by Katrina Dessavre

It was noon and cloudless when I pulled over next to the icehouse, wedged in the X formed by two dirt roads. I could hear the crunch of aluminum under my wheels, and, when I opened the door, picked up one of the thousands of bottle caps already crushed by the pick up trucks I had passed on my way through the desert.

“There's more where that came from.”

The first thing I noticed was his socks, a checkerboard of neon squares set against the concrete porch shaded by a rusty corrugated tin overhang. He was sitting, trousers pulled up, next to a rotary phone, its wire snaking up the pale gray wall right through the three letters drawn in chalk: ICE. The drop shadows seemed an unnecessary, if ironic, touch.

“You sell beer?” I asked.

“No,” he laughed, twirling an ice pick between his fingers. “I just sit here watching these big blocks of ice melt and dry up in the sun.”

He had everything he needed to sell ice right from the porch: a chute built into the wall, a ball of twine, a cash register, and a fresh block that was starting to soften around the edges. He even had a small note tacked above the chute that said “employees only,” as if I would chip off a piece and make away with it while he was inside. I followed him into a room that smelled of sweat and sawdust. It was dark, but I could make out faded Coca-Cola signs and the cloud-shaped stains left by storms that had seeped through the concrete.

“What if I told you that there's a way to store your beer ice cold, in a box half the size of your freezer?”

He reached out to hand me a bottle but stopped halfway and leaned against the counter, his figure framed by a jar of beef jerky on the left and another of hard boiled eggs on the right.

“Are you trying to sell me something, son?”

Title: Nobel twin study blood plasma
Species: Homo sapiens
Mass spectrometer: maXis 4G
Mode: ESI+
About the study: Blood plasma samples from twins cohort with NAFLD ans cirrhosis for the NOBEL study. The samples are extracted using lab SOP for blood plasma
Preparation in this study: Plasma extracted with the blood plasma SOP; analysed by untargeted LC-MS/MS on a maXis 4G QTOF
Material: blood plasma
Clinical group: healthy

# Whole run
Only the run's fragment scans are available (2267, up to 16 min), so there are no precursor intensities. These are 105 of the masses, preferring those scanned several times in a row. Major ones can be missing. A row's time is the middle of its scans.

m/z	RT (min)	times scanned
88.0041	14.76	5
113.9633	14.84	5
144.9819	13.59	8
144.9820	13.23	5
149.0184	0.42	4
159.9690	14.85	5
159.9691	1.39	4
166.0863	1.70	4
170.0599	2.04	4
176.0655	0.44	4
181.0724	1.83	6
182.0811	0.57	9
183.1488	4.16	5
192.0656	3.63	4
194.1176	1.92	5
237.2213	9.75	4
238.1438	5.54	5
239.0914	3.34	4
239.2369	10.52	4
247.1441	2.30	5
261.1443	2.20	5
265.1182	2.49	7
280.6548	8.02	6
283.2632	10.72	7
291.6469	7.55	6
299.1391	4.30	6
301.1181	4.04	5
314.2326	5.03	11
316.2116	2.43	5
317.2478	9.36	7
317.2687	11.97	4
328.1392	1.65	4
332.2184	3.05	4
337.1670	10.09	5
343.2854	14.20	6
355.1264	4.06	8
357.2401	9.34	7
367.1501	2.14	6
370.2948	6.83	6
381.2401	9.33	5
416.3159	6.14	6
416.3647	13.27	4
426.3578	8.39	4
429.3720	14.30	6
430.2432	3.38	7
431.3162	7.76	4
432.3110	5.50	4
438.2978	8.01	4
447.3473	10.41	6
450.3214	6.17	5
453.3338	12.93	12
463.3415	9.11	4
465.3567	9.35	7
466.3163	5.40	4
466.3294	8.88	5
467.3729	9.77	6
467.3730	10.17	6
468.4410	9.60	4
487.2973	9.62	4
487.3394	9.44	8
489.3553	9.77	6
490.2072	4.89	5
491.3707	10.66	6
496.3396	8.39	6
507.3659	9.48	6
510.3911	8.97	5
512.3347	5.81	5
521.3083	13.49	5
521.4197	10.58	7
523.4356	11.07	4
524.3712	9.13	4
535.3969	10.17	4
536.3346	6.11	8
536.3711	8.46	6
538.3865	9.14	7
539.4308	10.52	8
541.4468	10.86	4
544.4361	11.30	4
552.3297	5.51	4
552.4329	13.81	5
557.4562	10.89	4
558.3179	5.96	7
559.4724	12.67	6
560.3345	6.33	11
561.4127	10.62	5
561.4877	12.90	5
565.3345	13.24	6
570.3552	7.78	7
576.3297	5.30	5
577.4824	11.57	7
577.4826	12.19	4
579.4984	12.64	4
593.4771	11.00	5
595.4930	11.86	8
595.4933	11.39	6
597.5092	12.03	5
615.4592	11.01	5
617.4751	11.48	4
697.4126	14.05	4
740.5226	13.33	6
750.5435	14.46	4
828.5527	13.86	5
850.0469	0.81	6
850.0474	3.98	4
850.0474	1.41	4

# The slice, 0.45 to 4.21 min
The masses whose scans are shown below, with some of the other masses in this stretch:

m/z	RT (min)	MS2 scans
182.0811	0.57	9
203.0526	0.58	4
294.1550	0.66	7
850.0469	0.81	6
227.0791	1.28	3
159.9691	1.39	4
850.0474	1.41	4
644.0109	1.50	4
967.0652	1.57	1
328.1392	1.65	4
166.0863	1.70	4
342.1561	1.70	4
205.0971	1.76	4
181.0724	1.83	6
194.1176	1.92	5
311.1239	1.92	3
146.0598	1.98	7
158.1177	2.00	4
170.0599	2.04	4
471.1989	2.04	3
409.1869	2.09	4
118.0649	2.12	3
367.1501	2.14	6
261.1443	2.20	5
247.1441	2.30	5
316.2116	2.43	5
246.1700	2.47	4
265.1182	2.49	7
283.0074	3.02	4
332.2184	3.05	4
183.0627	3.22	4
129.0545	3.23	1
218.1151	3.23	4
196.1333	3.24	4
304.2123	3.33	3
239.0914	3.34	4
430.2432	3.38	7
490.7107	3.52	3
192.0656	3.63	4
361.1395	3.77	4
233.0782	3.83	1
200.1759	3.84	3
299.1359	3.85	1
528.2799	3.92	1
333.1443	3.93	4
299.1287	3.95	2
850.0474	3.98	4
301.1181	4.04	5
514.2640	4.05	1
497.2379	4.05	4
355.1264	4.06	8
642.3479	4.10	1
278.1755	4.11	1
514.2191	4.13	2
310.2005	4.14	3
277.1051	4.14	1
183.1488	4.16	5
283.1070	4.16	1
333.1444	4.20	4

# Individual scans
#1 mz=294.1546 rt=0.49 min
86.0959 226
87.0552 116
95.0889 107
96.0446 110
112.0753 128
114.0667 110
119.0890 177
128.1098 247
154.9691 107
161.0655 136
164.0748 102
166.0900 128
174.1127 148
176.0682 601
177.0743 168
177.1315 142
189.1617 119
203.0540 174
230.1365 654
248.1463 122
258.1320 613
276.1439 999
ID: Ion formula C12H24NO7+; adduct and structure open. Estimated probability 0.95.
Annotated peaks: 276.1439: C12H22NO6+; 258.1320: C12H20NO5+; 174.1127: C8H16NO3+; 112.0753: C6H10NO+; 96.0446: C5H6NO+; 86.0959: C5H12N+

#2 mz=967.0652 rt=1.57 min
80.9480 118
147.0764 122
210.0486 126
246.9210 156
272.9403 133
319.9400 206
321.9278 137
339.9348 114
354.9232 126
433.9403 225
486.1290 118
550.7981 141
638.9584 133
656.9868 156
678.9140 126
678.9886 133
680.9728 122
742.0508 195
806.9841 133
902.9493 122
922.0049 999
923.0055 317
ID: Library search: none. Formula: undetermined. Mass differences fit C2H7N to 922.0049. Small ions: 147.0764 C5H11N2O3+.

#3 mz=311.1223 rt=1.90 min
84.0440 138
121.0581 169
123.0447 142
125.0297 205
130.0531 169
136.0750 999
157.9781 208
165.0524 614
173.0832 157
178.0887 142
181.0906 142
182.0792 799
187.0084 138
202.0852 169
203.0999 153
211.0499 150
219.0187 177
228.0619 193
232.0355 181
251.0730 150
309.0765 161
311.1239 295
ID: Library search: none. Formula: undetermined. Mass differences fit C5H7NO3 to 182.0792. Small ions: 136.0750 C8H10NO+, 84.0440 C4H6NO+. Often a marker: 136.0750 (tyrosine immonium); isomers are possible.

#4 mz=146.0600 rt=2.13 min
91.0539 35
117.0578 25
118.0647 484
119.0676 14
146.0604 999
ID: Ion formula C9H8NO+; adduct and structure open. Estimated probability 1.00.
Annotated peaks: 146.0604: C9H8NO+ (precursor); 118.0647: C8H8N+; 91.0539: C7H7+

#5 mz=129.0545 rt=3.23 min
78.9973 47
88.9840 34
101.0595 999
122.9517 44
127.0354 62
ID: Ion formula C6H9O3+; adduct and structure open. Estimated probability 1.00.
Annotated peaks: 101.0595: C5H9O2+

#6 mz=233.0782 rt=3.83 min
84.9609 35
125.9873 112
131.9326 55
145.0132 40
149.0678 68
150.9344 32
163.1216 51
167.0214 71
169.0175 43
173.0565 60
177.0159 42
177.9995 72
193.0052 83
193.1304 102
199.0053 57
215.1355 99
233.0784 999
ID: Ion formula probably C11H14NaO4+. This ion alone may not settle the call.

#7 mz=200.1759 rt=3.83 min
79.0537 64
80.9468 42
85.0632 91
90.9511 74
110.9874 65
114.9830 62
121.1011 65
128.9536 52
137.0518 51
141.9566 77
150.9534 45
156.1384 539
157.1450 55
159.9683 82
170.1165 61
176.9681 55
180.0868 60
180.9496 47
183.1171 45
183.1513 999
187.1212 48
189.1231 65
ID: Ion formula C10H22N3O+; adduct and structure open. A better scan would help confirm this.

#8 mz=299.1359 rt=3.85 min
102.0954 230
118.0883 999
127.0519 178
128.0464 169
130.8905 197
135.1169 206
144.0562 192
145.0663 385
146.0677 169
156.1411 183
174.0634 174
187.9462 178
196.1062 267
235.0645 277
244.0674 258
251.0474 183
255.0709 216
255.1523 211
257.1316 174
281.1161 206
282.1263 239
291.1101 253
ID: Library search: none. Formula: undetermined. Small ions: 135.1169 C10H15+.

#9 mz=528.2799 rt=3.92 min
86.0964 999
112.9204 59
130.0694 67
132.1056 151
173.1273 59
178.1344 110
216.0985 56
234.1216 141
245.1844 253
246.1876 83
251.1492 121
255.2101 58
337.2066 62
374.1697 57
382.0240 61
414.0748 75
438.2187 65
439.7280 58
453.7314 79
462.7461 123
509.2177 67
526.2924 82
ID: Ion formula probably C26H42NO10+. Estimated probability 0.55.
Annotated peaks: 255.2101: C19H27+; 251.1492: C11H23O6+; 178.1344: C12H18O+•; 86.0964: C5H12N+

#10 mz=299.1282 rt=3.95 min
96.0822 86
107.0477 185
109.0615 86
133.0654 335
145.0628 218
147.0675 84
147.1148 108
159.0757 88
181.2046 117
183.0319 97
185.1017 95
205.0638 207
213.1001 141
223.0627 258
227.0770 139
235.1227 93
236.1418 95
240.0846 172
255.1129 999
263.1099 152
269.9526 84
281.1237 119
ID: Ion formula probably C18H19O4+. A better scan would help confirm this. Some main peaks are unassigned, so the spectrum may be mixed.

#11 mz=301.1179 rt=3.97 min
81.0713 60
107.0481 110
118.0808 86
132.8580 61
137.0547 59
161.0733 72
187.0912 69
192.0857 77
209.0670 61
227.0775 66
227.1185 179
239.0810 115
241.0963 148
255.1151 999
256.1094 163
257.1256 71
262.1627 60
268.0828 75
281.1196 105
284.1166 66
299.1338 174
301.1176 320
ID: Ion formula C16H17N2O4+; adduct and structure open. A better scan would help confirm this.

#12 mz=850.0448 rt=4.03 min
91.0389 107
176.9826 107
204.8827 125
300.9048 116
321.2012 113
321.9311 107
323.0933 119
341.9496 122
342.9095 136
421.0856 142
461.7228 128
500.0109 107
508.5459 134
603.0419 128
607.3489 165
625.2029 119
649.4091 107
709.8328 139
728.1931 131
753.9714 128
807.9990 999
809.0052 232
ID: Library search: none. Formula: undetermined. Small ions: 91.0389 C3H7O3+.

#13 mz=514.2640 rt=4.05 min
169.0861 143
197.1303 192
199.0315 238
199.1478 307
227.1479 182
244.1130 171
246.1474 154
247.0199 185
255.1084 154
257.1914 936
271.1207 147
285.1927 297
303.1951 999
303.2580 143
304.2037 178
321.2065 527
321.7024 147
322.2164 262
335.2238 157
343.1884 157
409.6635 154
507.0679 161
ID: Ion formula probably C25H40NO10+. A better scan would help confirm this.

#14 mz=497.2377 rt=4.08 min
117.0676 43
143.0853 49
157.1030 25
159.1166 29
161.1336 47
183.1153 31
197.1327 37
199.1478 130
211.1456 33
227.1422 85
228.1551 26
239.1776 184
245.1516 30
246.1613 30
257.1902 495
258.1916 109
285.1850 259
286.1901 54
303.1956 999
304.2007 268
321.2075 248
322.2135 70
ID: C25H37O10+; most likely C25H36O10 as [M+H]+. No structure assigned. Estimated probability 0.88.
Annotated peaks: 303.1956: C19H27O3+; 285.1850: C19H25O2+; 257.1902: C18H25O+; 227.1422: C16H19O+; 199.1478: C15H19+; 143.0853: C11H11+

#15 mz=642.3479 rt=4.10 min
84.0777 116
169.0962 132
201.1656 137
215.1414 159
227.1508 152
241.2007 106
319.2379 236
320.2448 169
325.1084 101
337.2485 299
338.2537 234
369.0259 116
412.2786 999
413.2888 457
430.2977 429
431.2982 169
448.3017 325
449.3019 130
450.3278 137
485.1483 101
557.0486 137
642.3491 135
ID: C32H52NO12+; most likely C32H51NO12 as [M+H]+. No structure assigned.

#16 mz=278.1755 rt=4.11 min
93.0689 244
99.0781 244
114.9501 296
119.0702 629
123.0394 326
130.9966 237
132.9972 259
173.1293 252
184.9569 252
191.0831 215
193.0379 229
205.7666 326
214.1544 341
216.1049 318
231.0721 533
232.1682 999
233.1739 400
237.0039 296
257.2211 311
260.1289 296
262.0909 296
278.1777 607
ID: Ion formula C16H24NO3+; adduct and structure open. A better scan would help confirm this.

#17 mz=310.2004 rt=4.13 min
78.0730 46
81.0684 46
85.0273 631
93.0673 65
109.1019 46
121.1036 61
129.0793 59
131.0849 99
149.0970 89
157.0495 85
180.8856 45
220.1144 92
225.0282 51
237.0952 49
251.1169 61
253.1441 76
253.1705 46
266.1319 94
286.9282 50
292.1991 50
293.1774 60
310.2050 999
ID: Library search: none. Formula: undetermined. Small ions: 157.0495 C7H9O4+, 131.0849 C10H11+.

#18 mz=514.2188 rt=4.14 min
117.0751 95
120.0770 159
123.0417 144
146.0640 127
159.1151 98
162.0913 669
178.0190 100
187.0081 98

Flip a finger, and zing -- there are your ice cubes, I was supposed to say, pointing to the brochure I had forgotten in the car. No need for a crowbar to get Frigidaire's Quickube Tray out the refrigerator. You can get ice easily, instantly, I should have emphasized with all the enthusiasm my supervisor had demonstrated back in our cool, carpet-lined office.

“Just wondering if you'd be interested in a Frigidaire,” was all I could manage to say.

It was only after I watched him take a long draft of beer and crush the cap with his boot that I realized he would rather close up shop and go hunting than listen to the wonders of modern refrigeration. I began to doubt that the brochure, with its color-blocked couple marveling at crisp lettuce, would change his mind.

“Let me show you something,” he said.

He lead me out back, past the closet-sized building made of plywood packing crates I assumed was an outhouse. We were in the sun for a brief moment before stepping into a tangle of shadows cast by branches wider than the icehouse itself.

“It's a mesquite,” he said. “Ancient. It's tapped into a deep spring that has fed it for hundreds of years. That's why it's twice the normal height.”

We looked up through the leaves, silent and still in the deadwind, until the distant sound of bottle caps being crushed under car tires came to a stop.

“That'll be a new delivery,” he said.